Let’s start shall we!

Building the Setup

All the steps below will use the following terms:

dbhost1: first database host running on

dbhost2: second database host running on

pgbouncer-host: host running pgbouncer on

Setup Instructions:

  1. Install dependencies.
  2. Configure ssh access between db nodes.
  3. Configure databases.
  4. Configure PostgreSQL replication.
  5. Configure replication manager.
  6. Clone slave.
  7. Configure pgBouncer.
  8. Failover.

Each step title will have between parentheses the hosts that the step applies to.

1) Install Dependences (dbhost1, dbhost2, pgbouncer-host)

The default ubuntu 14.04 installation does not include PostgreSQL 9.4 so we will need to add the repository:
Create the file /etc/apt/sources.list.d/pgdg.list, and add a line for the repository

deb https://apt.postgresql.org/pub/repos/apt/ trusty-pgdg main

Import the repository signing key, and update the package lists

wget --quiet -O - https://www.postgresql.org/media/keys/ACCC4CF8.asc | sudo apt-key add -
sudo apt-get update

Install the dependencies for database hosts (dbhost1,dbhost2)

sudo apt-get install postgresql-9.6  postgresql-9.6-repmgr

Install the dependencies for pgBouncer host (pgbouncer-host)

sudo apt-get install postgresql-client-9.6
sudo apt-get install pgbouncer

2) Configure password-less ssh between dbhosts (dbhost1,dbhost2)

by default postgreSQL creates a postgres local linux user which is used to do all database management operations. To create slaves or recreate a master after failure repmgr requires that the user running the commands have password-less ssh access to the source host. Since the postgres user is the user which has permissions on the postrgres directories, we will configure that user for ssh.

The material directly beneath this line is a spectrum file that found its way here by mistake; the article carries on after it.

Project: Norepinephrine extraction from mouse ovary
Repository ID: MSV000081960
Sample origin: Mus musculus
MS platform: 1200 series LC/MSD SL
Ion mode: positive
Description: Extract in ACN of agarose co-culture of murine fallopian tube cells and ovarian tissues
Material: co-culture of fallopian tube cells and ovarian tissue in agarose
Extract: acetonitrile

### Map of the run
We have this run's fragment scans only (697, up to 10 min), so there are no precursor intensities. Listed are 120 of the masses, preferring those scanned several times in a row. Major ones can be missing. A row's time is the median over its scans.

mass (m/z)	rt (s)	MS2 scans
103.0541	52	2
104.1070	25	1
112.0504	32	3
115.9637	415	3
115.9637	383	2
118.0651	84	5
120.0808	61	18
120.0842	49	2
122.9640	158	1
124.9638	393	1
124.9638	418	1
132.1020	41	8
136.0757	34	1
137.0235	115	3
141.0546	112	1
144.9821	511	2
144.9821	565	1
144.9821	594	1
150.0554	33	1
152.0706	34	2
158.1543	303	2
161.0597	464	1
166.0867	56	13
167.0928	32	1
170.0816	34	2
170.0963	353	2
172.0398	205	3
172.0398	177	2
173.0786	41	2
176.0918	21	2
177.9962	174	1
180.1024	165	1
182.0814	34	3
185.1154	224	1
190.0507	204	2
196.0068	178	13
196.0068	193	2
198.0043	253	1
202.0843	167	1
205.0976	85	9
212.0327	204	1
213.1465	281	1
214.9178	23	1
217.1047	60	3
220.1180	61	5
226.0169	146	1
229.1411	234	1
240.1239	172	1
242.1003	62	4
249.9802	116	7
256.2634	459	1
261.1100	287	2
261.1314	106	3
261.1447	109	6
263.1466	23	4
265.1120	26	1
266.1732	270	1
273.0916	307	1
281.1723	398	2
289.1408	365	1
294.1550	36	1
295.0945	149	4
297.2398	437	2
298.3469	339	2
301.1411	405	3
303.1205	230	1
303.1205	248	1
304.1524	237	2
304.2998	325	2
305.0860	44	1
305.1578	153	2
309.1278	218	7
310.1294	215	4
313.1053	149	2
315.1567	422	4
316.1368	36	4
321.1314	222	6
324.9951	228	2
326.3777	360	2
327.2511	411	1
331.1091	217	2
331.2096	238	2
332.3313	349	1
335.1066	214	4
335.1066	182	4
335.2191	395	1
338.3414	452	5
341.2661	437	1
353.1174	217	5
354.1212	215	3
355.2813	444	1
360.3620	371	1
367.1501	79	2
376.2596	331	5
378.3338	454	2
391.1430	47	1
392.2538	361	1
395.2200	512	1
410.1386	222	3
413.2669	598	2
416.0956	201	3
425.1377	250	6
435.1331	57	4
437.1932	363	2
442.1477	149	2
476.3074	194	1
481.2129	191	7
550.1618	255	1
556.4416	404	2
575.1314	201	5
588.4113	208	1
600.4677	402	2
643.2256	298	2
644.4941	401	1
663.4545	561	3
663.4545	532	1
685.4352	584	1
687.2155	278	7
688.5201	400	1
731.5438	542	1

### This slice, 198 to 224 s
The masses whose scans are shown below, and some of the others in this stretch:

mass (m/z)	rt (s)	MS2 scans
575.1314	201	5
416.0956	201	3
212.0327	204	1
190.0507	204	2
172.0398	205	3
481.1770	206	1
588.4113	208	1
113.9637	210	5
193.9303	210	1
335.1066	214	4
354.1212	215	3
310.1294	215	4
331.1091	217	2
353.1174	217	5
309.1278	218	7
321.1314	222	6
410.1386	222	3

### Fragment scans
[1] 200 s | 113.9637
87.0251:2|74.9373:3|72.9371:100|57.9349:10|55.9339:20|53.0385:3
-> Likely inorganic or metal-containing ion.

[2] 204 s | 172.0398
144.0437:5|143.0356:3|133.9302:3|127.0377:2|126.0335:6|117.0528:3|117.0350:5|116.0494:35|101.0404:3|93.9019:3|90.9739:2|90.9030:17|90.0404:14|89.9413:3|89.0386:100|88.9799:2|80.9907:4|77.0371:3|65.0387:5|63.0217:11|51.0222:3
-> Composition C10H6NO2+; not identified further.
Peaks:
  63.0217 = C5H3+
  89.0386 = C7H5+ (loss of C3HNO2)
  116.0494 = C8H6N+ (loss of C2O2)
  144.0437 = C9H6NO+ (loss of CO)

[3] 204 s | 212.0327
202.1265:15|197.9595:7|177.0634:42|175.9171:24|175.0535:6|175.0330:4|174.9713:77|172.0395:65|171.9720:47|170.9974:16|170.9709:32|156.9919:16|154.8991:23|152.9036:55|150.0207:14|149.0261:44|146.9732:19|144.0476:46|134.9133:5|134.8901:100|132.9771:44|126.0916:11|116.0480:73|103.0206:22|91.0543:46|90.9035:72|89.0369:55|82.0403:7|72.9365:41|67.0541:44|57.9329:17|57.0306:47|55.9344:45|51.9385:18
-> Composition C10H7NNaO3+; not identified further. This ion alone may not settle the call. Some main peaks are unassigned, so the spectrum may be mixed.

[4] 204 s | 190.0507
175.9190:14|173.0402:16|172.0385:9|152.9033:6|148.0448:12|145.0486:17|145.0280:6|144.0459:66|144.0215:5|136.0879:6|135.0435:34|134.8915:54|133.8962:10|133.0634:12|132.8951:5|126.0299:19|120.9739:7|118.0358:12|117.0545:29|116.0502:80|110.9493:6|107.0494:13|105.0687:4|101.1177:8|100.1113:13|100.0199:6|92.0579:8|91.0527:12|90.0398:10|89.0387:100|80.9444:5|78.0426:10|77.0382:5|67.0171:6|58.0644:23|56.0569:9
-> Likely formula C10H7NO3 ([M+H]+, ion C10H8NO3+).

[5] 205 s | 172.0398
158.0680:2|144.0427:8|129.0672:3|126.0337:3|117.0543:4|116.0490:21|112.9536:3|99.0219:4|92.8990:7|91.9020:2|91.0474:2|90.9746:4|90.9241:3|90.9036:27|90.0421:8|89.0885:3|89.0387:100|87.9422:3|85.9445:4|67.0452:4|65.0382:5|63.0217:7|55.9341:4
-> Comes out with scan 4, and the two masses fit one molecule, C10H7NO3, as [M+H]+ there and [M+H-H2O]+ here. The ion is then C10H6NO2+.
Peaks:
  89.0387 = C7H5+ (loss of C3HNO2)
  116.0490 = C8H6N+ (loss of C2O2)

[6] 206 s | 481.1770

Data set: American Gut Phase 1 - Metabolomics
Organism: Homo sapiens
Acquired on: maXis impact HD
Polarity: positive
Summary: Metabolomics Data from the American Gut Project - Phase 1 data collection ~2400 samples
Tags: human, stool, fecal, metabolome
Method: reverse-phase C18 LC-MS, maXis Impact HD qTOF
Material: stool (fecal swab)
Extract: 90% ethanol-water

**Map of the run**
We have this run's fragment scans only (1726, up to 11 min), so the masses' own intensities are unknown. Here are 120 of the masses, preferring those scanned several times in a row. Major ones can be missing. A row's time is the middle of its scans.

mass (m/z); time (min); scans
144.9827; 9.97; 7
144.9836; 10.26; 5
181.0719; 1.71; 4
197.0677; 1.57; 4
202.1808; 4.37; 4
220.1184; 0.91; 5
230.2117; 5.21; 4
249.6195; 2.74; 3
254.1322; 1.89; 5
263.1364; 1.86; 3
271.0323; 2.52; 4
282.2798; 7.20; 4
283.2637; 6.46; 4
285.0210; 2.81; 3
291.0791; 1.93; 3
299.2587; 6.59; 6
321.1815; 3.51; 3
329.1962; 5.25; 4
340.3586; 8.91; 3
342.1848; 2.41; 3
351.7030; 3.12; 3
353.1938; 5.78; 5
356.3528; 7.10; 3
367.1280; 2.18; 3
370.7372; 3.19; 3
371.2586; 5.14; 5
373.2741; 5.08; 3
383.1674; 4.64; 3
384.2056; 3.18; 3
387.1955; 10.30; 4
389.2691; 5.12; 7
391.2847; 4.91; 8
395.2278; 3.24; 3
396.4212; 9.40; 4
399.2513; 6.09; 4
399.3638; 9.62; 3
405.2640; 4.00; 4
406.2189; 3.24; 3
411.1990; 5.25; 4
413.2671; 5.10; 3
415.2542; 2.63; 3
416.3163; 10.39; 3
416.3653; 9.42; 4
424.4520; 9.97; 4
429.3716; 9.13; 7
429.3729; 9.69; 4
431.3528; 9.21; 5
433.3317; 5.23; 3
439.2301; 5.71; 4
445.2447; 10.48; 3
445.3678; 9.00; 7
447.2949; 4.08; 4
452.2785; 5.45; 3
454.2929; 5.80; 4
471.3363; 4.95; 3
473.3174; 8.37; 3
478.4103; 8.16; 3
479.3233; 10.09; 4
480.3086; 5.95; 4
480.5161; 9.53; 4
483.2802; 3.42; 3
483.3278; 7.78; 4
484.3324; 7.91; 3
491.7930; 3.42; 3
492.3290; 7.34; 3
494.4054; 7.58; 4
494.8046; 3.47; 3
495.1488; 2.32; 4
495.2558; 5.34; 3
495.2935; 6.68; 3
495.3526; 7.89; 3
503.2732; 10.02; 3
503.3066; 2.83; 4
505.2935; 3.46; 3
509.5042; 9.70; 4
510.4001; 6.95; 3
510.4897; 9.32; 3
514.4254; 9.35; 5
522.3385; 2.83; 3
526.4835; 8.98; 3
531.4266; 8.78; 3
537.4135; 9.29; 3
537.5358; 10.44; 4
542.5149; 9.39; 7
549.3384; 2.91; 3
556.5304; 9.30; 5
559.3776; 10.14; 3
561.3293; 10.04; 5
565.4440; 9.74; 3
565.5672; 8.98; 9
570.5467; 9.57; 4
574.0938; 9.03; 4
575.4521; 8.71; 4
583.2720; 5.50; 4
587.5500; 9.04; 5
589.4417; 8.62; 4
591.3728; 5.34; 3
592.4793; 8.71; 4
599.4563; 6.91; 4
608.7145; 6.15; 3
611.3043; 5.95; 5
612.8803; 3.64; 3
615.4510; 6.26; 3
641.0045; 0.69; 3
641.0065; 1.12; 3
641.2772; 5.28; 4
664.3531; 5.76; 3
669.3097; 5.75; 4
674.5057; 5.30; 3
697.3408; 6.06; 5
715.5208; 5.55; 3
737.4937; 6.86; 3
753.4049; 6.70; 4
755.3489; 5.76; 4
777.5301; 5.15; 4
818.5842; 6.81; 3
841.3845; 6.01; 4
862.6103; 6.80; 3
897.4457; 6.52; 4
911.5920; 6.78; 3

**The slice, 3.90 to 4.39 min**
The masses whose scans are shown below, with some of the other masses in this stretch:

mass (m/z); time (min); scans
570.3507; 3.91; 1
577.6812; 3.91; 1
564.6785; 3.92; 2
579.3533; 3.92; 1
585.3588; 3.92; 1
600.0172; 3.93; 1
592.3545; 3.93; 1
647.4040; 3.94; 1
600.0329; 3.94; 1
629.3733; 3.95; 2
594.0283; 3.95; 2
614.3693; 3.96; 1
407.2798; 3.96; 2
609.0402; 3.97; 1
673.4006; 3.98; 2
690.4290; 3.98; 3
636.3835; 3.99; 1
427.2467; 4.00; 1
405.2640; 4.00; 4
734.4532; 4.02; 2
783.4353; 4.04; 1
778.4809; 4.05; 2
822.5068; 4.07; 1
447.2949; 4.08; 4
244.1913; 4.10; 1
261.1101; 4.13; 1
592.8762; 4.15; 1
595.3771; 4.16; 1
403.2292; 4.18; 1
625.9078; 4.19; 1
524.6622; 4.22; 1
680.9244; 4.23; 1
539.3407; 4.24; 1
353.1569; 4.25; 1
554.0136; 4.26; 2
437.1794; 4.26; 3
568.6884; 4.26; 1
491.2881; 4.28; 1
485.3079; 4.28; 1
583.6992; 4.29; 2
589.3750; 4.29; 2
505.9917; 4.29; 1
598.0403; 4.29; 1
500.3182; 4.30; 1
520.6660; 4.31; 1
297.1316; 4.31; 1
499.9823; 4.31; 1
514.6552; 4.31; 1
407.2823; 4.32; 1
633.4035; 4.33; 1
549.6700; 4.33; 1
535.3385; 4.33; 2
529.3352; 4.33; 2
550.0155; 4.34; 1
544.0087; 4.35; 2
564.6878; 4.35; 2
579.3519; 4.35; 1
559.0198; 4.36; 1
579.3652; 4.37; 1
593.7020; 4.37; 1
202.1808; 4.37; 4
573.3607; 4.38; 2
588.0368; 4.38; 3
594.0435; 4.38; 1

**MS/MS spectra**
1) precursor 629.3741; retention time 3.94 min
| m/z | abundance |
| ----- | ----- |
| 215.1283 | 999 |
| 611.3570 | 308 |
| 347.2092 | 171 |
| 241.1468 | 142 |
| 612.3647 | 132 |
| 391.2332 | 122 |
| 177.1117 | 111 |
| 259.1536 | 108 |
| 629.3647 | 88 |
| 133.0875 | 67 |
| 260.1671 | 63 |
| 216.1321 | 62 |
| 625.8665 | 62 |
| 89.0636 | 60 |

switch to the user

$ sudo su postgres

create ssh key pair

$ ssh-keygen

copy the publich key id_rsa.pub contents and add it to the authorized_keys file in the other host’s postgres user ssh directory. For more details see

test that you can ssh between servers before going to the next step.

3) Configure Databases and users (dbhost1)

We will need two databases one will be used by repmgr and the other will be our application database. All commands are to be executed using the postgres user.

for repmgr database

su postgres
createdb repmgr;
create role repmgr with superuser noinherit;
grant repmgr to repmgr;
ALTER USER repmgr SET search_path TO repmgr_test, "$user", public;

For our application database
createuser test_user
$ createdb test_db -O test_user

since this user will be used by the applications (clients) we will set a password for it. Run the following command from inside a psql shell with the default postgres user.

postgres=# ALTER USER test_user WITH PASSWORD '<newpassword>';

4) Configure PostgreSQL replication (dbhost1)

We will now configure the master db host (dbhost1) for replication. This is acheived by editing the postgresql.conf file and updating the follwing items

wal_level = 'hot_standby'
archive_mode = on
archive_command = 'cd .'
max_wal_senders = 10
max_replication_slots = 1
hot_standby = on
shared_preload_libraries = 'repmgr_funcs'

We also need to configure the authentication configuration (pg_hba.conf) to allow repmgr to access replication database and also allow password based access for our application database (test_db). We will add the following lines: